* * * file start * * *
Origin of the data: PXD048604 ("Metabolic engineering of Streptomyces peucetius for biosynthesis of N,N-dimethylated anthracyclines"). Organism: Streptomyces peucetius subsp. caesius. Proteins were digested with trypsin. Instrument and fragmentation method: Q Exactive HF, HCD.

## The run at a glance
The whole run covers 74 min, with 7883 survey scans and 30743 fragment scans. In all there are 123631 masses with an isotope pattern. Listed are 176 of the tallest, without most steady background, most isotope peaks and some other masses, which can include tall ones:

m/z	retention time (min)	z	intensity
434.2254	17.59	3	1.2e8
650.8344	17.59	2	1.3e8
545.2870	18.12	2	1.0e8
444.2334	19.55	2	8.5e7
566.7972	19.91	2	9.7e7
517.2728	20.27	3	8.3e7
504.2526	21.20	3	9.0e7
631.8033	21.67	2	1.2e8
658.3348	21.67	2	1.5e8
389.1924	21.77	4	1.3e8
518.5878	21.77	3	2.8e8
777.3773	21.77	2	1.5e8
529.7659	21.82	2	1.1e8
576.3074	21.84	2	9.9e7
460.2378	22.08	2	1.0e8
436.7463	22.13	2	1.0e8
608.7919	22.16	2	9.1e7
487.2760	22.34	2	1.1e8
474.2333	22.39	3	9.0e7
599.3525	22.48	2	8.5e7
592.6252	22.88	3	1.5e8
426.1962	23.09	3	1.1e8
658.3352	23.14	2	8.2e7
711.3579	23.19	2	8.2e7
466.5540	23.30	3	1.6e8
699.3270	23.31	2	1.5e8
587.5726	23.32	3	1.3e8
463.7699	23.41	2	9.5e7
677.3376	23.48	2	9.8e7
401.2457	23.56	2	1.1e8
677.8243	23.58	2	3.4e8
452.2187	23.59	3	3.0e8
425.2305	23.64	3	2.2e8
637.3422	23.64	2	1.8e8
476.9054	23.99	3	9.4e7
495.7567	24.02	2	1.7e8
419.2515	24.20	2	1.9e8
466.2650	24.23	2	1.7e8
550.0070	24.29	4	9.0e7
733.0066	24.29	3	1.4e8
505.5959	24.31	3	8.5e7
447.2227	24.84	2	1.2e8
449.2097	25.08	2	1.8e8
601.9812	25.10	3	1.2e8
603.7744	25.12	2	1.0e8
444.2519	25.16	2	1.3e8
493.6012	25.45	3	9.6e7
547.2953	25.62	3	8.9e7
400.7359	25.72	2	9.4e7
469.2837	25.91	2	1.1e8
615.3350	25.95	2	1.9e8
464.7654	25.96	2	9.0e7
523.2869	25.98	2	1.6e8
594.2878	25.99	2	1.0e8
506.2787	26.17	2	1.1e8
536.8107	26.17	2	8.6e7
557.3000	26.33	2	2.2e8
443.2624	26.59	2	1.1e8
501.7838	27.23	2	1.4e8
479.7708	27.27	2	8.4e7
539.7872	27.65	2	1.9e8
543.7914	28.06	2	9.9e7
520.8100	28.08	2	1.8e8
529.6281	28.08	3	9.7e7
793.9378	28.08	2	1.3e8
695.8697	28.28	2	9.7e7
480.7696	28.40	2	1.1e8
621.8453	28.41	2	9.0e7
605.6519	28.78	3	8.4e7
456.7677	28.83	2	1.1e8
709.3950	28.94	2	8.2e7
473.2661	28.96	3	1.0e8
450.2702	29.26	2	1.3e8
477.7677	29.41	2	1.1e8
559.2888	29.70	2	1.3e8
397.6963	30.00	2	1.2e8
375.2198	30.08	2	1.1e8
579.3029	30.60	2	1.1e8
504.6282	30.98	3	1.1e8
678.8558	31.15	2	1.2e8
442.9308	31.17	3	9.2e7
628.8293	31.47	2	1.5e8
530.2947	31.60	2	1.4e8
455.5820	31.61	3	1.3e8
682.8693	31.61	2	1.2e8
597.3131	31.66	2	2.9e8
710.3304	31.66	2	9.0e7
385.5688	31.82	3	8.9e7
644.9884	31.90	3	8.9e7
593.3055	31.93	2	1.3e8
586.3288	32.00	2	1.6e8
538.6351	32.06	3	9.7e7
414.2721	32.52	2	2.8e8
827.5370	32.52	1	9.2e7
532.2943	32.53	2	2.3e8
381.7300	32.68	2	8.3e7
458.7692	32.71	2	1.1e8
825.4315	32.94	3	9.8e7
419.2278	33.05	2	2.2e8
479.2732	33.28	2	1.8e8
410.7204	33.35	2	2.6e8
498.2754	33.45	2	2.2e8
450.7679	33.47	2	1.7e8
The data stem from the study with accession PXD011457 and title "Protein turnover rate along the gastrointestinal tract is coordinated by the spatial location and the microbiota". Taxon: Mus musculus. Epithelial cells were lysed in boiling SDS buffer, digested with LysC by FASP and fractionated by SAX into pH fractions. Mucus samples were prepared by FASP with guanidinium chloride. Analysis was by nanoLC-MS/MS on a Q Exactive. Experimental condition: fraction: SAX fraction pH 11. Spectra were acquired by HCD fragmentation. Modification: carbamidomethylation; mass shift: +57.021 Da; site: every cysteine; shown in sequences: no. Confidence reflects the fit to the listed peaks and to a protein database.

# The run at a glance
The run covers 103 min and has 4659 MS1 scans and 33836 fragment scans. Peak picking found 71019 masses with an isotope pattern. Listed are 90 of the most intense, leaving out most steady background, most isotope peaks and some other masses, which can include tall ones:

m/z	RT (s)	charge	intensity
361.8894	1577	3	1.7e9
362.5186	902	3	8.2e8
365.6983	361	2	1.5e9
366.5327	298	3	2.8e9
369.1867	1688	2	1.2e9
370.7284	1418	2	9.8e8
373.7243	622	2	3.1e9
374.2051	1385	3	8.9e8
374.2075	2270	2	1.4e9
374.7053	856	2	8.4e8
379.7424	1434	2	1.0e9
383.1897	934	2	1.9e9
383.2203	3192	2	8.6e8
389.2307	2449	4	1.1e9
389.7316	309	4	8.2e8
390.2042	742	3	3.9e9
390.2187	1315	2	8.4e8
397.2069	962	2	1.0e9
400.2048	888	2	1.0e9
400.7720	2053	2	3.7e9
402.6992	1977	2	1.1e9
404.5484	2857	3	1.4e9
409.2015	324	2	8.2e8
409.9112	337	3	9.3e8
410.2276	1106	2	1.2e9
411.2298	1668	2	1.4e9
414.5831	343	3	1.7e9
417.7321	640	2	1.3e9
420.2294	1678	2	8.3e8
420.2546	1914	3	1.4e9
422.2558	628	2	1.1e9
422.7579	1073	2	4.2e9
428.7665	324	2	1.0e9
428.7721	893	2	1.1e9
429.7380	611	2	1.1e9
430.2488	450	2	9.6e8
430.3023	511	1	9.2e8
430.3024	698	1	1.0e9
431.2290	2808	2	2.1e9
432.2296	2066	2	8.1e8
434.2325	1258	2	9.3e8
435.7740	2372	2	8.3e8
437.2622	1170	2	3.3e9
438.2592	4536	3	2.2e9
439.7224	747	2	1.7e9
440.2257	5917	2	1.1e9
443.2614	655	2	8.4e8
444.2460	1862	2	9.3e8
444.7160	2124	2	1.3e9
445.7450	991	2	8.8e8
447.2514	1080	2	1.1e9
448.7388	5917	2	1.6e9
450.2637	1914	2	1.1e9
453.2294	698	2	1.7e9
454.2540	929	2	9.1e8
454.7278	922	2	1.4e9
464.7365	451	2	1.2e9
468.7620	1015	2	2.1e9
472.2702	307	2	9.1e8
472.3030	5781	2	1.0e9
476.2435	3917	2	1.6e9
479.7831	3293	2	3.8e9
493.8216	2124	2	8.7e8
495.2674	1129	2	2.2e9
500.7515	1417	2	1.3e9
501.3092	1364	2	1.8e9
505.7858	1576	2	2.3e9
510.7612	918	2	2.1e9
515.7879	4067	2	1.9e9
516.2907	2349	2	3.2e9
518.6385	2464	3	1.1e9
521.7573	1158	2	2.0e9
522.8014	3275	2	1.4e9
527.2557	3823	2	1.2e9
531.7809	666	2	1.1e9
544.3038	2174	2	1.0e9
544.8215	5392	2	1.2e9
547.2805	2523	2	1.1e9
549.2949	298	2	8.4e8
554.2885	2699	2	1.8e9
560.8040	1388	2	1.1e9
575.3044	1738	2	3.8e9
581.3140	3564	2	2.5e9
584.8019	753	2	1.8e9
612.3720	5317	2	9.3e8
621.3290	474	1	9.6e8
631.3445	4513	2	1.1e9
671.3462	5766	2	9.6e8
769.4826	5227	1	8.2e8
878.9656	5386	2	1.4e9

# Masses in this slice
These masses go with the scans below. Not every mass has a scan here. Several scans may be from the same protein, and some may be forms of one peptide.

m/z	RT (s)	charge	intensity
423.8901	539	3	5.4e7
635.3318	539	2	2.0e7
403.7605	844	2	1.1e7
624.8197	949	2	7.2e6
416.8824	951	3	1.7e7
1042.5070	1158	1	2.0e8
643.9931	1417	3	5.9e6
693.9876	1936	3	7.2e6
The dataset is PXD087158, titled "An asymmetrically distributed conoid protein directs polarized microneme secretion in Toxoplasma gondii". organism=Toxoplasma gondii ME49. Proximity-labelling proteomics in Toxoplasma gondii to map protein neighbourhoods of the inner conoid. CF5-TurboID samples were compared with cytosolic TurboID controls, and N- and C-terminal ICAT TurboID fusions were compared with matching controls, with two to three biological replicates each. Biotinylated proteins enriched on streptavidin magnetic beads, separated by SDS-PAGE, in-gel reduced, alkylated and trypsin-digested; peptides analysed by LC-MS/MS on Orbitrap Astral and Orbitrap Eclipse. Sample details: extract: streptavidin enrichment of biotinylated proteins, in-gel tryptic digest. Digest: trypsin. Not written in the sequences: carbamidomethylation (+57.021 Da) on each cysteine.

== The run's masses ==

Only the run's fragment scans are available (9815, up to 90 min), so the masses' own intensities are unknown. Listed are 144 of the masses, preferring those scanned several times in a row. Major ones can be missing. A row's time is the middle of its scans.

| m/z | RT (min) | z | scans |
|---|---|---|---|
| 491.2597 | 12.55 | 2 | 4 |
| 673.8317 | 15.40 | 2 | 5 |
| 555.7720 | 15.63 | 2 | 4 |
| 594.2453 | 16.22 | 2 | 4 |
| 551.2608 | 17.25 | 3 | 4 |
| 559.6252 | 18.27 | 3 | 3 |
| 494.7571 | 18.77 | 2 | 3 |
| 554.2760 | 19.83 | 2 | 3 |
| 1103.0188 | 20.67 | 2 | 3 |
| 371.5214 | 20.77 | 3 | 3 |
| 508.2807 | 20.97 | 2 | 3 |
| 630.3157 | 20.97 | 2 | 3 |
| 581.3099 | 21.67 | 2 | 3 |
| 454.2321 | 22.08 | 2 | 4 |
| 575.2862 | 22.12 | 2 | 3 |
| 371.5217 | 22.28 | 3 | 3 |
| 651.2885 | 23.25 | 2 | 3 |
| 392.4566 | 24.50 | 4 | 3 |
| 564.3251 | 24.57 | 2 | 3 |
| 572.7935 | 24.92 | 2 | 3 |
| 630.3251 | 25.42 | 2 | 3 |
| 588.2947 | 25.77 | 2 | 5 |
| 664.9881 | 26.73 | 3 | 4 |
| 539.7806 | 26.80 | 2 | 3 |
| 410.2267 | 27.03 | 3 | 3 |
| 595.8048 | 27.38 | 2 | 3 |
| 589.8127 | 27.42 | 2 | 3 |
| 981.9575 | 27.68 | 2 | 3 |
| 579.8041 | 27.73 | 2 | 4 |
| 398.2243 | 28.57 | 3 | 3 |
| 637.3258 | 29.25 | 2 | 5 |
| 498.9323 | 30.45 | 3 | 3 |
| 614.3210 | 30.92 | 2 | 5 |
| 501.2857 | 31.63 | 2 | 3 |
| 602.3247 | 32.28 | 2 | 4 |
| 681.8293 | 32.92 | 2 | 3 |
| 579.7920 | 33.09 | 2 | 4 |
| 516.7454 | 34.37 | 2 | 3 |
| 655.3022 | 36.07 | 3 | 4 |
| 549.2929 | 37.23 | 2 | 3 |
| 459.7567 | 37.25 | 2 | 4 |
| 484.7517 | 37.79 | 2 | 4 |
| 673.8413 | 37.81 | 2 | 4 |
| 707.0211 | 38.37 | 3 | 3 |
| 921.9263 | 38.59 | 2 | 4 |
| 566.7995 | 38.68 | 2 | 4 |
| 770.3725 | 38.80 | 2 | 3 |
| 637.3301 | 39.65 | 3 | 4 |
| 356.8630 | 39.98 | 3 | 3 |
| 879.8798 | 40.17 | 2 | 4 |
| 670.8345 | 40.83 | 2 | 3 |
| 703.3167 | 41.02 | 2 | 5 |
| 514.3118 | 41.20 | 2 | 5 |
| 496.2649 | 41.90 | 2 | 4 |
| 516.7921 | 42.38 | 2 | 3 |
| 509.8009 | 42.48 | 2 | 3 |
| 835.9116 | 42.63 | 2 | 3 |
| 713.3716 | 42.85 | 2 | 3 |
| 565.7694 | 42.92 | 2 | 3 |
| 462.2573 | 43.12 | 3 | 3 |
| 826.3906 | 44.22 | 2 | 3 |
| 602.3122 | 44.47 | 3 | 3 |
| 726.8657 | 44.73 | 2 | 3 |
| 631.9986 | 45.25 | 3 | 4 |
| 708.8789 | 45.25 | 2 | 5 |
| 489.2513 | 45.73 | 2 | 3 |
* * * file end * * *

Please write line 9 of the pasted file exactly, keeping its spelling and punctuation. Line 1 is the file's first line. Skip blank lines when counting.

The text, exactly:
566.7972	19.91	2	9.7e7